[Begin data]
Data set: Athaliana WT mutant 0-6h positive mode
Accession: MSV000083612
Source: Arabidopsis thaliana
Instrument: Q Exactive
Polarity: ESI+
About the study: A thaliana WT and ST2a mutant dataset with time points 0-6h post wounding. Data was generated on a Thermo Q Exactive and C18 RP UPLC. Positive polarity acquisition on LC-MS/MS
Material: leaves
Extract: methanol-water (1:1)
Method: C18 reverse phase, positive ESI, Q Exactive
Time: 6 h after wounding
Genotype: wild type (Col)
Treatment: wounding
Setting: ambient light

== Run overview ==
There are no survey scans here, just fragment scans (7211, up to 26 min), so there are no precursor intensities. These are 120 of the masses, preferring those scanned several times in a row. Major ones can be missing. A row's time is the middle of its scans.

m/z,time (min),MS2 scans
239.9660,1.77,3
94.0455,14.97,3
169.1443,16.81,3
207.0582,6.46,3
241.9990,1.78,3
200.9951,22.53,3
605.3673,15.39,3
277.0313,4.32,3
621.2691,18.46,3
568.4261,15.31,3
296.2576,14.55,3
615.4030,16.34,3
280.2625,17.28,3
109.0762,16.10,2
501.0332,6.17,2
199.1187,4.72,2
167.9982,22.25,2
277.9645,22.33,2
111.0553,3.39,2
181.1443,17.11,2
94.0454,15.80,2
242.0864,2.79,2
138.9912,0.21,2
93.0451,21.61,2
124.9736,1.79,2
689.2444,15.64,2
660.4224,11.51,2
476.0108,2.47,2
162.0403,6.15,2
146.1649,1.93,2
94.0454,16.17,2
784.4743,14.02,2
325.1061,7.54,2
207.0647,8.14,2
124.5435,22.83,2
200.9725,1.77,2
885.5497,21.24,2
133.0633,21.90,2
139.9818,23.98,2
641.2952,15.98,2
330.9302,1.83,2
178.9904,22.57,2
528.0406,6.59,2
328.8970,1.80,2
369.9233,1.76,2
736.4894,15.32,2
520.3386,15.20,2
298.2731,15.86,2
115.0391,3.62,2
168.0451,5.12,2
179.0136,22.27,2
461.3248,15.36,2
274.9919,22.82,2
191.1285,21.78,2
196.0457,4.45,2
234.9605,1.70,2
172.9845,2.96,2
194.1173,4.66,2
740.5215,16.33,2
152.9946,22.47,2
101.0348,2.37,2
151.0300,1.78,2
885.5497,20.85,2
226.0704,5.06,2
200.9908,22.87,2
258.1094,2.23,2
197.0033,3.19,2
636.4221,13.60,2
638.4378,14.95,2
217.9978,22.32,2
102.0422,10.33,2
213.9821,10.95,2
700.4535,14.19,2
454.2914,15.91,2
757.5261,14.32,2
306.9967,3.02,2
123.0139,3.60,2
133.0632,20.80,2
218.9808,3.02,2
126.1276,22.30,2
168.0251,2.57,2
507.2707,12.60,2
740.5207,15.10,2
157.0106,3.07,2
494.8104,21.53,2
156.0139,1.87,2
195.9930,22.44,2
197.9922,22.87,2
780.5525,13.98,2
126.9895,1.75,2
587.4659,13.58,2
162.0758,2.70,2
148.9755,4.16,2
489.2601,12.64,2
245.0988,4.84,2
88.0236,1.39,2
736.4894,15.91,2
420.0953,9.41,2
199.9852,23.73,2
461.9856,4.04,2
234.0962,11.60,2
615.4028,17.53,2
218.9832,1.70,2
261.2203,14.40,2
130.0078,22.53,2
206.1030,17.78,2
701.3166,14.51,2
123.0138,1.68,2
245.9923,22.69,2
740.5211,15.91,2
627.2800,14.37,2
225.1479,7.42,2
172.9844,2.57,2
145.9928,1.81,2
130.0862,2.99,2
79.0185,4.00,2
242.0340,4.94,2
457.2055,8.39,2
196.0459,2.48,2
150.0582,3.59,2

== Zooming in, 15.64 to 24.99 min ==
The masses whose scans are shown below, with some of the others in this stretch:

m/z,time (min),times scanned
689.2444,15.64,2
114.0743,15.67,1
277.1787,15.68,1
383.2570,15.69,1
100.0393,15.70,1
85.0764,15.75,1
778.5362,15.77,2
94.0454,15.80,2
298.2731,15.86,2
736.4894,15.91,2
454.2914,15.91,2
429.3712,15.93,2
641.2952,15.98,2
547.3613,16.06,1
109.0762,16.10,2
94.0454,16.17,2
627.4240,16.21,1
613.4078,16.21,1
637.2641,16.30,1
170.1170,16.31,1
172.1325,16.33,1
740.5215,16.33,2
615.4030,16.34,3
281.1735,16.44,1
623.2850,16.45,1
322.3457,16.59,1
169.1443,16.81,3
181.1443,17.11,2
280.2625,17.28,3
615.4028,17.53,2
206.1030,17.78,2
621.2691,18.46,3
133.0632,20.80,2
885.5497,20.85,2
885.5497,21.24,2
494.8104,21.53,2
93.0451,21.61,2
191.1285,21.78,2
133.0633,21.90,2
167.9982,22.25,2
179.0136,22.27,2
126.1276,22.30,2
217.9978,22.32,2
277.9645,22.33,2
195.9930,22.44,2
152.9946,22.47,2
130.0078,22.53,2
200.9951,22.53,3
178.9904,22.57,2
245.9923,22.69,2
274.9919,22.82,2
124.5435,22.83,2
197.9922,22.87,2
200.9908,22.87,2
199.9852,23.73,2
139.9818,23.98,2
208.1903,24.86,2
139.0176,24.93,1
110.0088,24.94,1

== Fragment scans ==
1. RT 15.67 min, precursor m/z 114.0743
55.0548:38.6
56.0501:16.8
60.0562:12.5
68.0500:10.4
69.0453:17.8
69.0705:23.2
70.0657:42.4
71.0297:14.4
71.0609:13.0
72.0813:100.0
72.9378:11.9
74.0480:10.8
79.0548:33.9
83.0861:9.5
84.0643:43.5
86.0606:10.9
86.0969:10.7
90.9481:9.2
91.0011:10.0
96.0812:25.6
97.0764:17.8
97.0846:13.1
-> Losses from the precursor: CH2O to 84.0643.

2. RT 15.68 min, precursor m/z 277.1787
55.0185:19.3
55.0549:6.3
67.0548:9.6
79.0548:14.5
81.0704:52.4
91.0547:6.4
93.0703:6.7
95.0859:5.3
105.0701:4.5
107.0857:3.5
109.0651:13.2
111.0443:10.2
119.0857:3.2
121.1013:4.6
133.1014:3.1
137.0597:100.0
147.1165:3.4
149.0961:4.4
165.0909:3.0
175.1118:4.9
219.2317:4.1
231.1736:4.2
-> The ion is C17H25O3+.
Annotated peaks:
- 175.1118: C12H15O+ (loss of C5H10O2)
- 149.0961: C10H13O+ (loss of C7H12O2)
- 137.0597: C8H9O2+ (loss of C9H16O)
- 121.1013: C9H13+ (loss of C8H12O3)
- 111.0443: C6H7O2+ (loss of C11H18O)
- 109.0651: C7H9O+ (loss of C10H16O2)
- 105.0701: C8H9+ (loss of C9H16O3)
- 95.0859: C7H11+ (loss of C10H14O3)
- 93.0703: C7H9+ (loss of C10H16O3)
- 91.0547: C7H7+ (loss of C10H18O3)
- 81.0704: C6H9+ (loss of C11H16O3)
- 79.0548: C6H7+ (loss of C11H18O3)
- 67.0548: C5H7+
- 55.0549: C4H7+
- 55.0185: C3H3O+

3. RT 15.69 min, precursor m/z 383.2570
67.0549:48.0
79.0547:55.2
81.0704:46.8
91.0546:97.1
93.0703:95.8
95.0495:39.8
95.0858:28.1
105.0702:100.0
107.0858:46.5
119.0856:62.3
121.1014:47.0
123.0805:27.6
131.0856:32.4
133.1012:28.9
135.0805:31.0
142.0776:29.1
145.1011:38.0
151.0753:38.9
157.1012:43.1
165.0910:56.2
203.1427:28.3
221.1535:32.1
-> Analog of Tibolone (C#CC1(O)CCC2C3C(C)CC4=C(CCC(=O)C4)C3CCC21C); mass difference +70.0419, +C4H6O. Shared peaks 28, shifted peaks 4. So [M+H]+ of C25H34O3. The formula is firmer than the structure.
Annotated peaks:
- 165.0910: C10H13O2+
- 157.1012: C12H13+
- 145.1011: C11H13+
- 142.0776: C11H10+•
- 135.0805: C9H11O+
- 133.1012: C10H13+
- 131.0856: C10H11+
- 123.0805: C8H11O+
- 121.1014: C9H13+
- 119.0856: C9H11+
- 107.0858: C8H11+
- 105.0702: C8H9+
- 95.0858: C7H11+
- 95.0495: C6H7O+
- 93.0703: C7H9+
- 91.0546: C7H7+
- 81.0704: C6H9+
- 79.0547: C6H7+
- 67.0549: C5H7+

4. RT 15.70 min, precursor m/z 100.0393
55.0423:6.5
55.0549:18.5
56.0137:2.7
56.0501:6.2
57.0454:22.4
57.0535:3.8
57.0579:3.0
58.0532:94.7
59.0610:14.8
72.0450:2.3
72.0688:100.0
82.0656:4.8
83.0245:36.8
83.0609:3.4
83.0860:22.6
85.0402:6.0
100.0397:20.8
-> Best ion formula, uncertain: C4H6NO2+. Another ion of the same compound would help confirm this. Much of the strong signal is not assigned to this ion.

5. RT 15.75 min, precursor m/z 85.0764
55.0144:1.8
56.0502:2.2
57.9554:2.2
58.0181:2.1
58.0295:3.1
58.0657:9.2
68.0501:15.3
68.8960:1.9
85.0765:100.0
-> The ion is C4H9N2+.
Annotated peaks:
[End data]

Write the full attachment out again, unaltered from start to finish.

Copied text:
Data set: Athaliana WT mutant 0-6h positive mode
Accession: MSV000083612
Source: Arabidopsis thaliana
Instrument: Q Exactive
Polarity: ESI+
About the study: A thaliana WT and ST2a mutant dataset with time points 0-6h post wounding. Data was generated on a Thermo Q Exactive and C18 RP UPLC. Positive polarity acquisition on LC-MS/MS
Material: leaves
Extract: methanol-water (1:1)
Method: C18 reverse phase, positive ESI, Q Exactive
Time: 6 h after wounding
Genotype: wild type (Col)
Treatment: wounding
Setting: ambient light

== Run overview ==
There are no survey scans here, just fragment scans (7211, up to 26 min), so there are no precursor intensities. These are 120 of the masses, preferring those scanned several times in a row. Major ones can be missing. A row's time is the middle of its scans.

m/z,time (min),MS2 scans
239.9660,1.77,3
94.0455,14.97,3
169.1443,16.81,3
207.0582,6.46,3
241.9990,1.78,3
200.9951,22.53,3
605.3673,15.39,3
277.0313,4.32,3
621.2691,18.46,3
568.4261,15.31,3
296.2576,14.55,3
615.4030,16.34,3
280.2625,17.28,3
109.0762,16.10,2
501.0332,6.17,2
199.1187,4.72,2
167.9982,22.25,2
277.9645,22.33,2
111.0553,3.39,2
181.1443,17.11,2
94.0454,15.80,2
242.0864,2.79,2
138.9912,0.21,2
93.0451,21.61,2
124.9736,1.79,2
689.2444,15.64,2
660.4224,11.51,2
476.0108,2.47,2
162.0403,6.15,2
146.1649,1.93,2
94.0454,16.17,2
784.4743,14.02,2
325.1061,7.54,2
207.0647,8.14,2
124.5435,22.83,2
200.9725,1.77,2
885.5497,21.24,2
133.0633,21.90,2
139.9818,23.98,2
641.2952,15.98,2
330.9302,1.83,2
178.9904,22.57,2
528.0406,6.59,2
328.8970,1.80,2
369.9233,1.76,2
736.4894,15.32,2
520.3386,15.20,2
298.2731,15.86,2
115.0391,3.62,2
168.0451,5.12,2
179.0136,22.27,2
461.3248,15.36,2
274.9919,22.82,2
191.1285,21.78,2
196.0457,4.45,2
234.9605,1.70,2
172.9845,2.96,2
194.1173,4.66,2
740.5215,16.33,2
152.9946,22.47,2
101.0348,2.37,2
151.0300,1.78,2
885.5497,20.85,2
226.0704,5.06,2
200.9908,22.87,2
258.1094,2.23,2
197.0033,3.19,2
636.4221,13.60,2
638.4378,14.95,2
217.9978,22.32,2
102.0422,10.33,2
213.9821,10.95,2
700.4535,14.19,2
454.2914,15.91,2
757.5261,14.32,2
306.9967,3.02,2
123.0139,3.60,2
133.0632,20.80,2
218.9808,3.02,2
126.1276,22.30,2
168.0251,2.57,2
507.2707,12.60,2
740.5207,15.10,2
157.0106,3.07,2
494.8104,21.53,2
156.0139,1.87,2
195.9930,22.44,2
197.9922,22.87,2
780.5525,13.98,2
126.9895,1.75,2
587.4659,13.58,2
162.0758,2.70,2
148.9755,4.16,2
489.2601,12.64,2
245.0988,4.84,2
88.0236,1.39,2
736.4894,15.91,2
420.0953,9.41,2
199.9852,23.73,2
461.9856,4.04,2
234.0962,11.60,2
615.4028,17.53,2
218.9832,1.70,2
261.2203,14.40,2
130.0078,22.53,2
206.1030,17.78,2
701.3166,14.51,2
123.0138,1.68,2
245.9923,22.69,2
740.5211,15.91,2
627.2800,14.37,2
225.1479,7.42,2
172.9844,2.57,2
145.9928,1.81,2
130.0862,2.99,2
79.0185,4.00,2
242.0340,4.94,2
457.2055,8.39,2
196.0459,2.48,2
150.0582,3.59,2

== Zooming in, 15.64 to 24.99 min ==
The masses whose scans are shown below, with some of the others in this stretch:

m/z,time (min),times scanned
689.2444,15.64,2
114.0743,15.67,1
277.1787,15.68,1
383.2570,15.69,1
100.0393,15.70,1
85.0764,15.75,1
778.5362,15.77,2
94.0454,15.80,2
298.2731,15.86,2
736.4894,15.91,2
454.2914,15.91,2
429.3712,15.93,2
641.2952,15.98,2
547.3613,16.06,1
109.0762,16.10,2
94.0454,16.17,2
627.4240,16.21,1
613.4078,16.21,1
637.2641,16.30,1
170.1170,16.31,1
172.1325,16.33,1
740.5215,16.33,2
615.4030,16.34,3
281.1735,16.44,1
623.2850,16.45,1
322.3457,16.59,1
169.1443,16.81,3
181.1443,17.11,2
280.2625,17.28,3
615.4028,17.53,2
206.1030,17.78,2
621.2691,18.46,3
133.0632,20.80,2
885.5497,20.85,2
885.5497,21.24,2
494.8104,21.53,2
93.0451,21.61,2
191.1285,21.78,2
133.0633,21.90,2
167.9982,22.25,2
179.0136,22.27,2
126.1276,22.30,2
217.9978,22.32,2
277.9645,22.33,2
195.9930,22.44,2
152.9946,22.47,2
130.0078,22.53,2
200.9951,22.53,3
178.9904,22.57,2
245.9923,22.69,2
274.9919,22.82,2
124.5435,22.83,2
197.9922,22.87,2
200.9908,22.87,2
199.9852,23.73,2
139.9818,23.98,2
208.1903,24.86,2
139.0176,24.93,1
110.0088,24.94,1

== Fragment scans ==
1. RT 15.67 min, precursor m/z 114.0743
55.0548:38.6
56.0501:16.8
60.0562:12.5
68.0500:10.4
69.0453:17.8
69.0705:23.2
70.0657:42.4
71.0297:14.4
71.0609:13.0
72.0813:100.0
72.9378:11.9
74.0480:10.8
79.0548:33.9
83.0861:9.5
84.0643:43.5
86.0606:10.9
86.0969:10.7
90.9481:9.2
91.0011:10.0
96.0812:25.6
97.0764:17.8
97.0846:13.1
-> Losses from the precursor: CH2O to 84.0643.

2. RT 15.68 min, precursor m/z 277.1787
55.0185:19.3
55.0549:6.3
67.0548:9.6
79.0548:14.5
81.0704:52.4
91.0547:6.4
93.0703:6.7
95.0859:5.3
105.0701:4.5
107.0857:3.5
109.0651:13.2
111.0443:10.2
119.0857:3.2
121.1013:4.6
133.1014:3.1
137.0597:100.0
147.1165:3.4
149.0961:4.4
165.0909:3.0
175.1118:4.9
219.2317:4.1
231.1736:4.2
-> The ion is C17H25O3+.
Annotated peaks:
- 175.1118: C12H15O+ (loss of C5H10O2)
- 149.0961: C10H13O+ (loss of C7H12O2)
- 137.0597: C8H9O2+ (loss of C9H16O)
- 121.1013: C9H13+ (loss of C8H12O3)
- 111.0443: C6H7O2+ (loss of C11H18O)
- 109.0651: C7H9O+ (loss of C10H16O2)
- 105.0701: C8H9+ (loss of C9H16O3)
- 95.0859: C7H11+ (loss of C10H14O3)
- 93.0703: C7H9+ (loss of C10H16O3)
- 91.0547: C7H7+ (loss of C10H18O3)
- 81.0704: C6H9+ (loss of C11H16O3)
- 79.0548: C6H7+ (loss of C11H18O3)
- 67.0548: C5H7+
- 55.0549: C4H7+
- 55.0185: C3H3O+

3. RT 15.69 min, precursor m/z 383.2570
67.0549:48.0
79.0547:55.2
81.0704:46.8
91.0546:97.1
93.0703:95.8
95.0495:39.8
95.0858:28.1
105.0702:100.0
107.0858:46.5
119.0856:62.3
121.1014:47.0
123.0805:27.6
131.0856:32.4
133.1012:28.9
135.0805:31.0
142.0776:29.1
145.1011:38.0
151.0753:38.9
157.1012:43.1
165.0910:56.2
203.1427:28.3
221.1535:32.1
-> Analog of Tibolone (C#CC1(O)CCC2C3C(C)CC4=C(CCC(=O)C4)C3CCC21C); mass difference +70.0419, +C4H6O. Shared peaks 28, shifted peaks 4. So [M+H]+ of C25H34O3. The formula is firmer than the structure.
Annotated peaks:
- 165.0910: C10H13O2+
- 157.1012: C12H13+
- 145.1011: C11H13+
- 142.0776: C11H10+•
- 135.0805: C9H11O+
- 133.1012: C10H13+
- 131.0856: C10H11+
- 123.0805: C8H11O+
- 121.1014: C9H13+
- 119.0856: C9H11+
- 107.0858: C8H11+
- 105.0702: C8H9+
- 95.0858: C7H11+
- 95.0495: C6H7O+
- 93.0703: C7H9+
- 91.0546: C7H7+
- 81.0704: C6H9+
- 79.0547: C6H7+
- 67.0549: C5H7+

4. RT 15.70 min, precursor m/z 100.0393
55.0423:6.5
55.0549:18.5
56.0137:2.7
56.0501:6.2
57.0454:22.4
57.0535:3.8
57.0579:3.0
58.0532:94.7
59.0610:14.8
72.0450:2.3
72.0688:100.0
82.0656:4.8
83.0245:36.8
83.0609:3.4
83.0860:22.6
85.0402:6.0
100.0397:20.8
-> Best ion formula, uncertain: C4H6NO2+. Another ion of the same compound would help confirm this. Much of the strong signal is not assigned to this ion.

5. RT 15.75 min, precursor m/z 85.0764
55.0144:1.8
56.0502:2.2
57.9554:2.2
58.0181:2.1
58.0295:3.1
58.0657:9.2
68.0501:15.3
68.8960:1.9
85.0765:100.0
-> The ion is C4H9N2+.
Annotated peaks: